The man blamed for the HIV pandemic in the West has finally been exonerated by scientists, who have been able to reconstruct the actual route taken by HIV and AIDS when it arrived in the United States.
An international research team used sophisticated genetic techniques to reveal that the virus actually came from the Caribbean, where a pre-existing pandemic was already underway, arriving in New York during the early 1970s and spreading west across the rest of the country.
The research offers final confirmation that French-Canadian flight attendant Gaetan Dugas, who was dubbed “Patient Zero” in a 1984 study of gay men diagnosed with AIDS, was not in fact the first person to be infected in the United States. Dugas was subsequently characterised as irresponsible and promiscuous by author Randy Shilts, who named him in 1987 and claimed he played an important role in the spread of the virus throughout the United States.
However, the new analysis of the HIV genome in Dugas, who died in 1984 after helping with studies into whether the virus was transmitted sexually, has shown it not to be the root of the virus’s diversification in North America, but simply a typical strain of the HIV virus that was already present in the United States. The authors of the study say that the findings tally with a large body of already existing evidence, which exonerates Dugas from culpability in the history of HIV’s spread in the US.
The importance of AIDS testing
HIV testing is a matter of great importance, as not only is it a vital issue in terms of personal health, but also in preventing the spread of the infection to others. In addition to this, although there is no cure for HIV at present, there are many treatments available today that can serve to lessen the severity of its effects, making it all the more important to positively identify HIV if you believe you may be at risk.
HIV testing for older people
Older people may wonder if there is any need for them to undergo testing, but the answer is a definite yes. Research has demonstrated that in more than 15% of positive HIV cases, those infected were older people who believed that they had nothing to worry about with regard to their sexual activity. This erroneous belief has resulted in a number of otherwise preventable cases, so older people do need to consider getting tested.
Adolescent HIV testing
Adolescents seem to be engaging in sexual activity much earlier in life, with the average age being thirteen, although there are even cases of children aged ten or under being involved in sexual activity, making them another factor in the importance of HIV testing. Many adolescents are also engaging in sexual acts with more than one partner, further increasing the danger of exposure to sexually transmitted infections such as HIV. It is important that sexual education teach youngsters not only how to make use of protection, but also the importance of undergoing regular tests, for the sake of their own health as well as the health of others.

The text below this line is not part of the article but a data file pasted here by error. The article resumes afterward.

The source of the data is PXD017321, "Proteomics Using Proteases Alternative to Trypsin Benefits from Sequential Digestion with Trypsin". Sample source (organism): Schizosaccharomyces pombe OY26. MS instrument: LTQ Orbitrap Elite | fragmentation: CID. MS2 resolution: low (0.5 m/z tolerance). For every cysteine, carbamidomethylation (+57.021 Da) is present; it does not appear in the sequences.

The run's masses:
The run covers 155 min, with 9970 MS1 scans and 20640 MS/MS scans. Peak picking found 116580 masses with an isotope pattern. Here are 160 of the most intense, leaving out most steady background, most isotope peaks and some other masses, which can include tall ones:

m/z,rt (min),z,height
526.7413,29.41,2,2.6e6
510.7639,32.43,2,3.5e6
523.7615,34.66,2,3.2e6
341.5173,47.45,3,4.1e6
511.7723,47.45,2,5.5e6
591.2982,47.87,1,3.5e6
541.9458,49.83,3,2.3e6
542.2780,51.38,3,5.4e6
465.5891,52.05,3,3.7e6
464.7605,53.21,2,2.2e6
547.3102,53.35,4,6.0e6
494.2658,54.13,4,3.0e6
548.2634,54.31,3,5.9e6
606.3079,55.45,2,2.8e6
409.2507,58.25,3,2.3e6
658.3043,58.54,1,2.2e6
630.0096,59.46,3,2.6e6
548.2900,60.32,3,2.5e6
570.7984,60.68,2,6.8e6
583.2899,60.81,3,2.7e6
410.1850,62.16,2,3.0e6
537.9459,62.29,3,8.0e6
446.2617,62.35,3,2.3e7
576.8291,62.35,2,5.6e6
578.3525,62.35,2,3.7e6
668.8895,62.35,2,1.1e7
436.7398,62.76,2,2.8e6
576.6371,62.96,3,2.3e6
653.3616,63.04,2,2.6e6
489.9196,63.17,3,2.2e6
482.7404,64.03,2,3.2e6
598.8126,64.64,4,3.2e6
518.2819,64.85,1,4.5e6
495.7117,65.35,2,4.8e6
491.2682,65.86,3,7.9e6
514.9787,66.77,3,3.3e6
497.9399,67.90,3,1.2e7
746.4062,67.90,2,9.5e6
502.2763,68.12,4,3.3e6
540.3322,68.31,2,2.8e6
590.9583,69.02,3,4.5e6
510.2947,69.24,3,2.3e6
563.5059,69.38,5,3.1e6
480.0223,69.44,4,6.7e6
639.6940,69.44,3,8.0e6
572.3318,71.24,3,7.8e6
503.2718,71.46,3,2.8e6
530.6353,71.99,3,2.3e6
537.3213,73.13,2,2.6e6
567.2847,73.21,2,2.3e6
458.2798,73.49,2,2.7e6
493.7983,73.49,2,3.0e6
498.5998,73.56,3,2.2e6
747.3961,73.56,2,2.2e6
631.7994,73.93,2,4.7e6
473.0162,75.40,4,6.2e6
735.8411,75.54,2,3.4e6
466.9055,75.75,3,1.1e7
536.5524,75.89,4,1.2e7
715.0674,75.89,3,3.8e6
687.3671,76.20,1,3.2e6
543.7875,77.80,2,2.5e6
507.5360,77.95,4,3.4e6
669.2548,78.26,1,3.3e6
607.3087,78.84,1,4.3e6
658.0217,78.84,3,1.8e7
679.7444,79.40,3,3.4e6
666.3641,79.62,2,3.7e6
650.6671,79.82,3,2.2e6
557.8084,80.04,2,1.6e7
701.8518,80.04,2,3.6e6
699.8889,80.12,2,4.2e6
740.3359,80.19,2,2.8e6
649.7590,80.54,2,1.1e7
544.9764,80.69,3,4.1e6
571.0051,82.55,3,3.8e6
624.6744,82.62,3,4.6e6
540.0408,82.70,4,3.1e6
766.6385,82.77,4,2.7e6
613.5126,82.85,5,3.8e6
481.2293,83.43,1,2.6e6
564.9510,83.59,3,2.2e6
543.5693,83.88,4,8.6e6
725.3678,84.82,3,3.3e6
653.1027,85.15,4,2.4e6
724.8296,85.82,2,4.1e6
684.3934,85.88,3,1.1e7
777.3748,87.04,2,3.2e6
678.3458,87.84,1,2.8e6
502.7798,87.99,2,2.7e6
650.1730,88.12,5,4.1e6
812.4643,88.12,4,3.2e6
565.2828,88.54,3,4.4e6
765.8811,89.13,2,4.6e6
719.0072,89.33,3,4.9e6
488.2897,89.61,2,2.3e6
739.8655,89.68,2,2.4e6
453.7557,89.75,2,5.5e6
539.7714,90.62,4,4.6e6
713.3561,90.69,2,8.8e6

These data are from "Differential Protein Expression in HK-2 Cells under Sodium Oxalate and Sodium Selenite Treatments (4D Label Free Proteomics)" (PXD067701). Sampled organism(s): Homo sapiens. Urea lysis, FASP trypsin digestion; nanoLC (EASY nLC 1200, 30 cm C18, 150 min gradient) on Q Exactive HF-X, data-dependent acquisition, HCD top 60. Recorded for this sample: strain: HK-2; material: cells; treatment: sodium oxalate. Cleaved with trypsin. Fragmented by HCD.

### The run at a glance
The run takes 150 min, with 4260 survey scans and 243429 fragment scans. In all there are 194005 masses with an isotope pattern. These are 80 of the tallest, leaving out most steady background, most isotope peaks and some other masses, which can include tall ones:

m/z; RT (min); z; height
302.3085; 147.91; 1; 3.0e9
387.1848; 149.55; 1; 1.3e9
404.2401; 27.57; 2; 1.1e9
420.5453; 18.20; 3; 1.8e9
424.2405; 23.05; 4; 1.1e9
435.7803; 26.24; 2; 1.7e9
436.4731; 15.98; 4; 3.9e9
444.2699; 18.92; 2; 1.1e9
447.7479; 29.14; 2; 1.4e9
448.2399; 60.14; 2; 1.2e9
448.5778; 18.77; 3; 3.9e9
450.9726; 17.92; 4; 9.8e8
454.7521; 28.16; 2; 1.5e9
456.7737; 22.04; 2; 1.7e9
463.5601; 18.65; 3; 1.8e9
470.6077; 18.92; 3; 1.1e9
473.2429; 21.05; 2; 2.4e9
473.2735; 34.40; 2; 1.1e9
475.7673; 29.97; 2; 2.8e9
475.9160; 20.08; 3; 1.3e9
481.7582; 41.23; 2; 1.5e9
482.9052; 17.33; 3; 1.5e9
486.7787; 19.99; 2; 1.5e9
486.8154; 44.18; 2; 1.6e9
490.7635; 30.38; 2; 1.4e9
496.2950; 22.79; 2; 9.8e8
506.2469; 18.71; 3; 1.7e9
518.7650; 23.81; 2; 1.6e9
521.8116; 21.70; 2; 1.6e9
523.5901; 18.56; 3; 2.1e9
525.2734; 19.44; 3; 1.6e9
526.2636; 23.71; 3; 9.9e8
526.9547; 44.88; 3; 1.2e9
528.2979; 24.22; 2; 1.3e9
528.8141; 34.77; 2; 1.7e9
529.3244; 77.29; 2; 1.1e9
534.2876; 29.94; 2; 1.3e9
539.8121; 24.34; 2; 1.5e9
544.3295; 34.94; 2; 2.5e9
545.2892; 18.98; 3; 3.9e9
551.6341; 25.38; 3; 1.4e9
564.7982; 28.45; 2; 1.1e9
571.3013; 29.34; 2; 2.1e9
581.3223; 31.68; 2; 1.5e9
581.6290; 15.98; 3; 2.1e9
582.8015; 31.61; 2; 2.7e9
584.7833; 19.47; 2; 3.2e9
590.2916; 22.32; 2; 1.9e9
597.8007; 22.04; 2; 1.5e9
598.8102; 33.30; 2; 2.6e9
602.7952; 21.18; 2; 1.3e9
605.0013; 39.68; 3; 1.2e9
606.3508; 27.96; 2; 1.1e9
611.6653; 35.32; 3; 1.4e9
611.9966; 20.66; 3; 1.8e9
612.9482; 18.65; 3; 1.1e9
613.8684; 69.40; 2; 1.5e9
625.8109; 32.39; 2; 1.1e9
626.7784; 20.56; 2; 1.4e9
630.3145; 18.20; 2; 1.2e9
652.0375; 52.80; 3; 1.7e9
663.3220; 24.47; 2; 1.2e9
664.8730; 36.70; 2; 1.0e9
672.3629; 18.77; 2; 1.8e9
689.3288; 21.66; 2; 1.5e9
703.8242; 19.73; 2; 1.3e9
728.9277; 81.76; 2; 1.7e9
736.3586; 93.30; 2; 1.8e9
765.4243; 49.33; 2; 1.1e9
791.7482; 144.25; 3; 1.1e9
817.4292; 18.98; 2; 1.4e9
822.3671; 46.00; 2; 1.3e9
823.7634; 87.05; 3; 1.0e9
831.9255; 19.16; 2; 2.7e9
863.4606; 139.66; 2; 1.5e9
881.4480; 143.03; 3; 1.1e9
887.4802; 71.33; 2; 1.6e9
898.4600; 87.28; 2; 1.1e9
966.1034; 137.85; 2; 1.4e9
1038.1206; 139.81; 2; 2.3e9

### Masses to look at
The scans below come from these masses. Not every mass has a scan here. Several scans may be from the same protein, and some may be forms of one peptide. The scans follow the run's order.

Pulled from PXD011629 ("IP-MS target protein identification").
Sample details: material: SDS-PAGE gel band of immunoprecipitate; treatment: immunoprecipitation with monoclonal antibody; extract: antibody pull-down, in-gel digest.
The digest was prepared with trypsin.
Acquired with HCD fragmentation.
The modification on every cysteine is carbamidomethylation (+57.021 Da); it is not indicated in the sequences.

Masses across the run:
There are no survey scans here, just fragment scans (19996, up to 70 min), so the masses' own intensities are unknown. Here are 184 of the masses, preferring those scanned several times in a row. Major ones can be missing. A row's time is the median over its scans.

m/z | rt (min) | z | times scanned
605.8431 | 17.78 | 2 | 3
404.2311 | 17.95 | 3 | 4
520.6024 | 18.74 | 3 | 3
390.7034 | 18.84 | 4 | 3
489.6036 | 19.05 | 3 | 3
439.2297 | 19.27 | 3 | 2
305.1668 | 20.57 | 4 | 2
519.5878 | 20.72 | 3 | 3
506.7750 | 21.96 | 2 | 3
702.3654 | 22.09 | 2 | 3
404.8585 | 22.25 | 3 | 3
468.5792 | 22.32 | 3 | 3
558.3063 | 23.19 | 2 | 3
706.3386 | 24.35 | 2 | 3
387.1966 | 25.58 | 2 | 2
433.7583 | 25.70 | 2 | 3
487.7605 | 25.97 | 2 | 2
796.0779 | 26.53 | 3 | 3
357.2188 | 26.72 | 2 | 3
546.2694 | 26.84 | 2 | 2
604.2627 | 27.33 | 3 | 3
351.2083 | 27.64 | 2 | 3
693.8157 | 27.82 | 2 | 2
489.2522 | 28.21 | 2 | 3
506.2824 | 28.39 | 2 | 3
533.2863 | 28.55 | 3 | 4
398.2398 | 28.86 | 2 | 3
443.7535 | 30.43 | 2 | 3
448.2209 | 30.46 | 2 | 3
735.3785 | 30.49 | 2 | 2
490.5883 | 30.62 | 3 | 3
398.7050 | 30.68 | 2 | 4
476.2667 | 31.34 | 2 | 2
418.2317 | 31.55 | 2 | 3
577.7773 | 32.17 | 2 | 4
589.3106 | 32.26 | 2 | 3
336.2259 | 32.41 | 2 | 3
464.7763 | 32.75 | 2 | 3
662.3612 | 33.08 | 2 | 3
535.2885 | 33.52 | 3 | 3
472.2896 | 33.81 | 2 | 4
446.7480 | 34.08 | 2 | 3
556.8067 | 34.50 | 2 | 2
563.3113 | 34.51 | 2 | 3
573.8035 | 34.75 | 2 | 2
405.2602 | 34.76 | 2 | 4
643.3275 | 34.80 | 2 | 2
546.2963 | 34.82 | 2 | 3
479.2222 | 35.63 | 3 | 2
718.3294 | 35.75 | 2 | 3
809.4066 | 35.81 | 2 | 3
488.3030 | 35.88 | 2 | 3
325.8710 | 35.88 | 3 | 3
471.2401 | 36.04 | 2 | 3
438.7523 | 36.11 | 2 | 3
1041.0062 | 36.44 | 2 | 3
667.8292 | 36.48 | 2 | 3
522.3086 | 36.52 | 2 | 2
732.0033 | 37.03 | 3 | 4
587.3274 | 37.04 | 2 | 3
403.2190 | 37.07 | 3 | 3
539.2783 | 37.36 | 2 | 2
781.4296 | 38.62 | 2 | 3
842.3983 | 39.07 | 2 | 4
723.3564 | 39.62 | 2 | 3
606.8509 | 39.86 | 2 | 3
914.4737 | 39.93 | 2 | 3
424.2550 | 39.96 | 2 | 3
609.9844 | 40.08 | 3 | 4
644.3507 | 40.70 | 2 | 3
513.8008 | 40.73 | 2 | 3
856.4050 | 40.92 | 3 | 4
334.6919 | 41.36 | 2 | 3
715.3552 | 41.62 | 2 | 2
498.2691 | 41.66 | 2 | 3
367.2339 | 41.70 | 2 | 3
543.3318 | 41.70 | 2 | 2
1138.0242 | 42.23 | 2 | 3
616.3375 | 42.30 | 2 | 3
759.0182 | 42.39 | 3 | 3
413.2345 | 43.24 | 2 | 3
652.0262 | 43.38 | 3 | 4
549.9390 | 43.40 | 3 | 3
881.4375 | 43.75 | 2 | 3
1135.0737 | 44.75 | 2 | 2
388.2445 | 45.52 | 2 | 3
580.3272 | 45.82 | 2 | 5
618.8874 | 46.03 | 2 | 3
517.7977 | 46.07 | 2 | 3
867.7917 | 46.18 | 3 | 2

Having a sexual relationship with one partner, ending the relationship, and then immediately launching into a sexual relationship with a new partner is one of the biggest yet most commonplace mistakes that many people make regarding their sexual health. The failure to undergo a test for sexually transmitted infections between sexual relationships with different partners has caused a chain reaction, resulting in many people being unnecessarily infected with HIV.
People may also believe that they cannot be infected with HIV and other sexually transmitted infections because they always use a condom during sexual intercourse. The bad news, however, is that while condoms can be very helpful in preventing unwanted pregnancies, if not used correctly they may not always stop such infections from being transmitted. Condoms are the most reliable method of preventing STIs, but using them does not mean people never need to be tested.
HIV testing is of vital importance, not only to the lives of those being tested but to the lives of their sexual partners and those that they care about.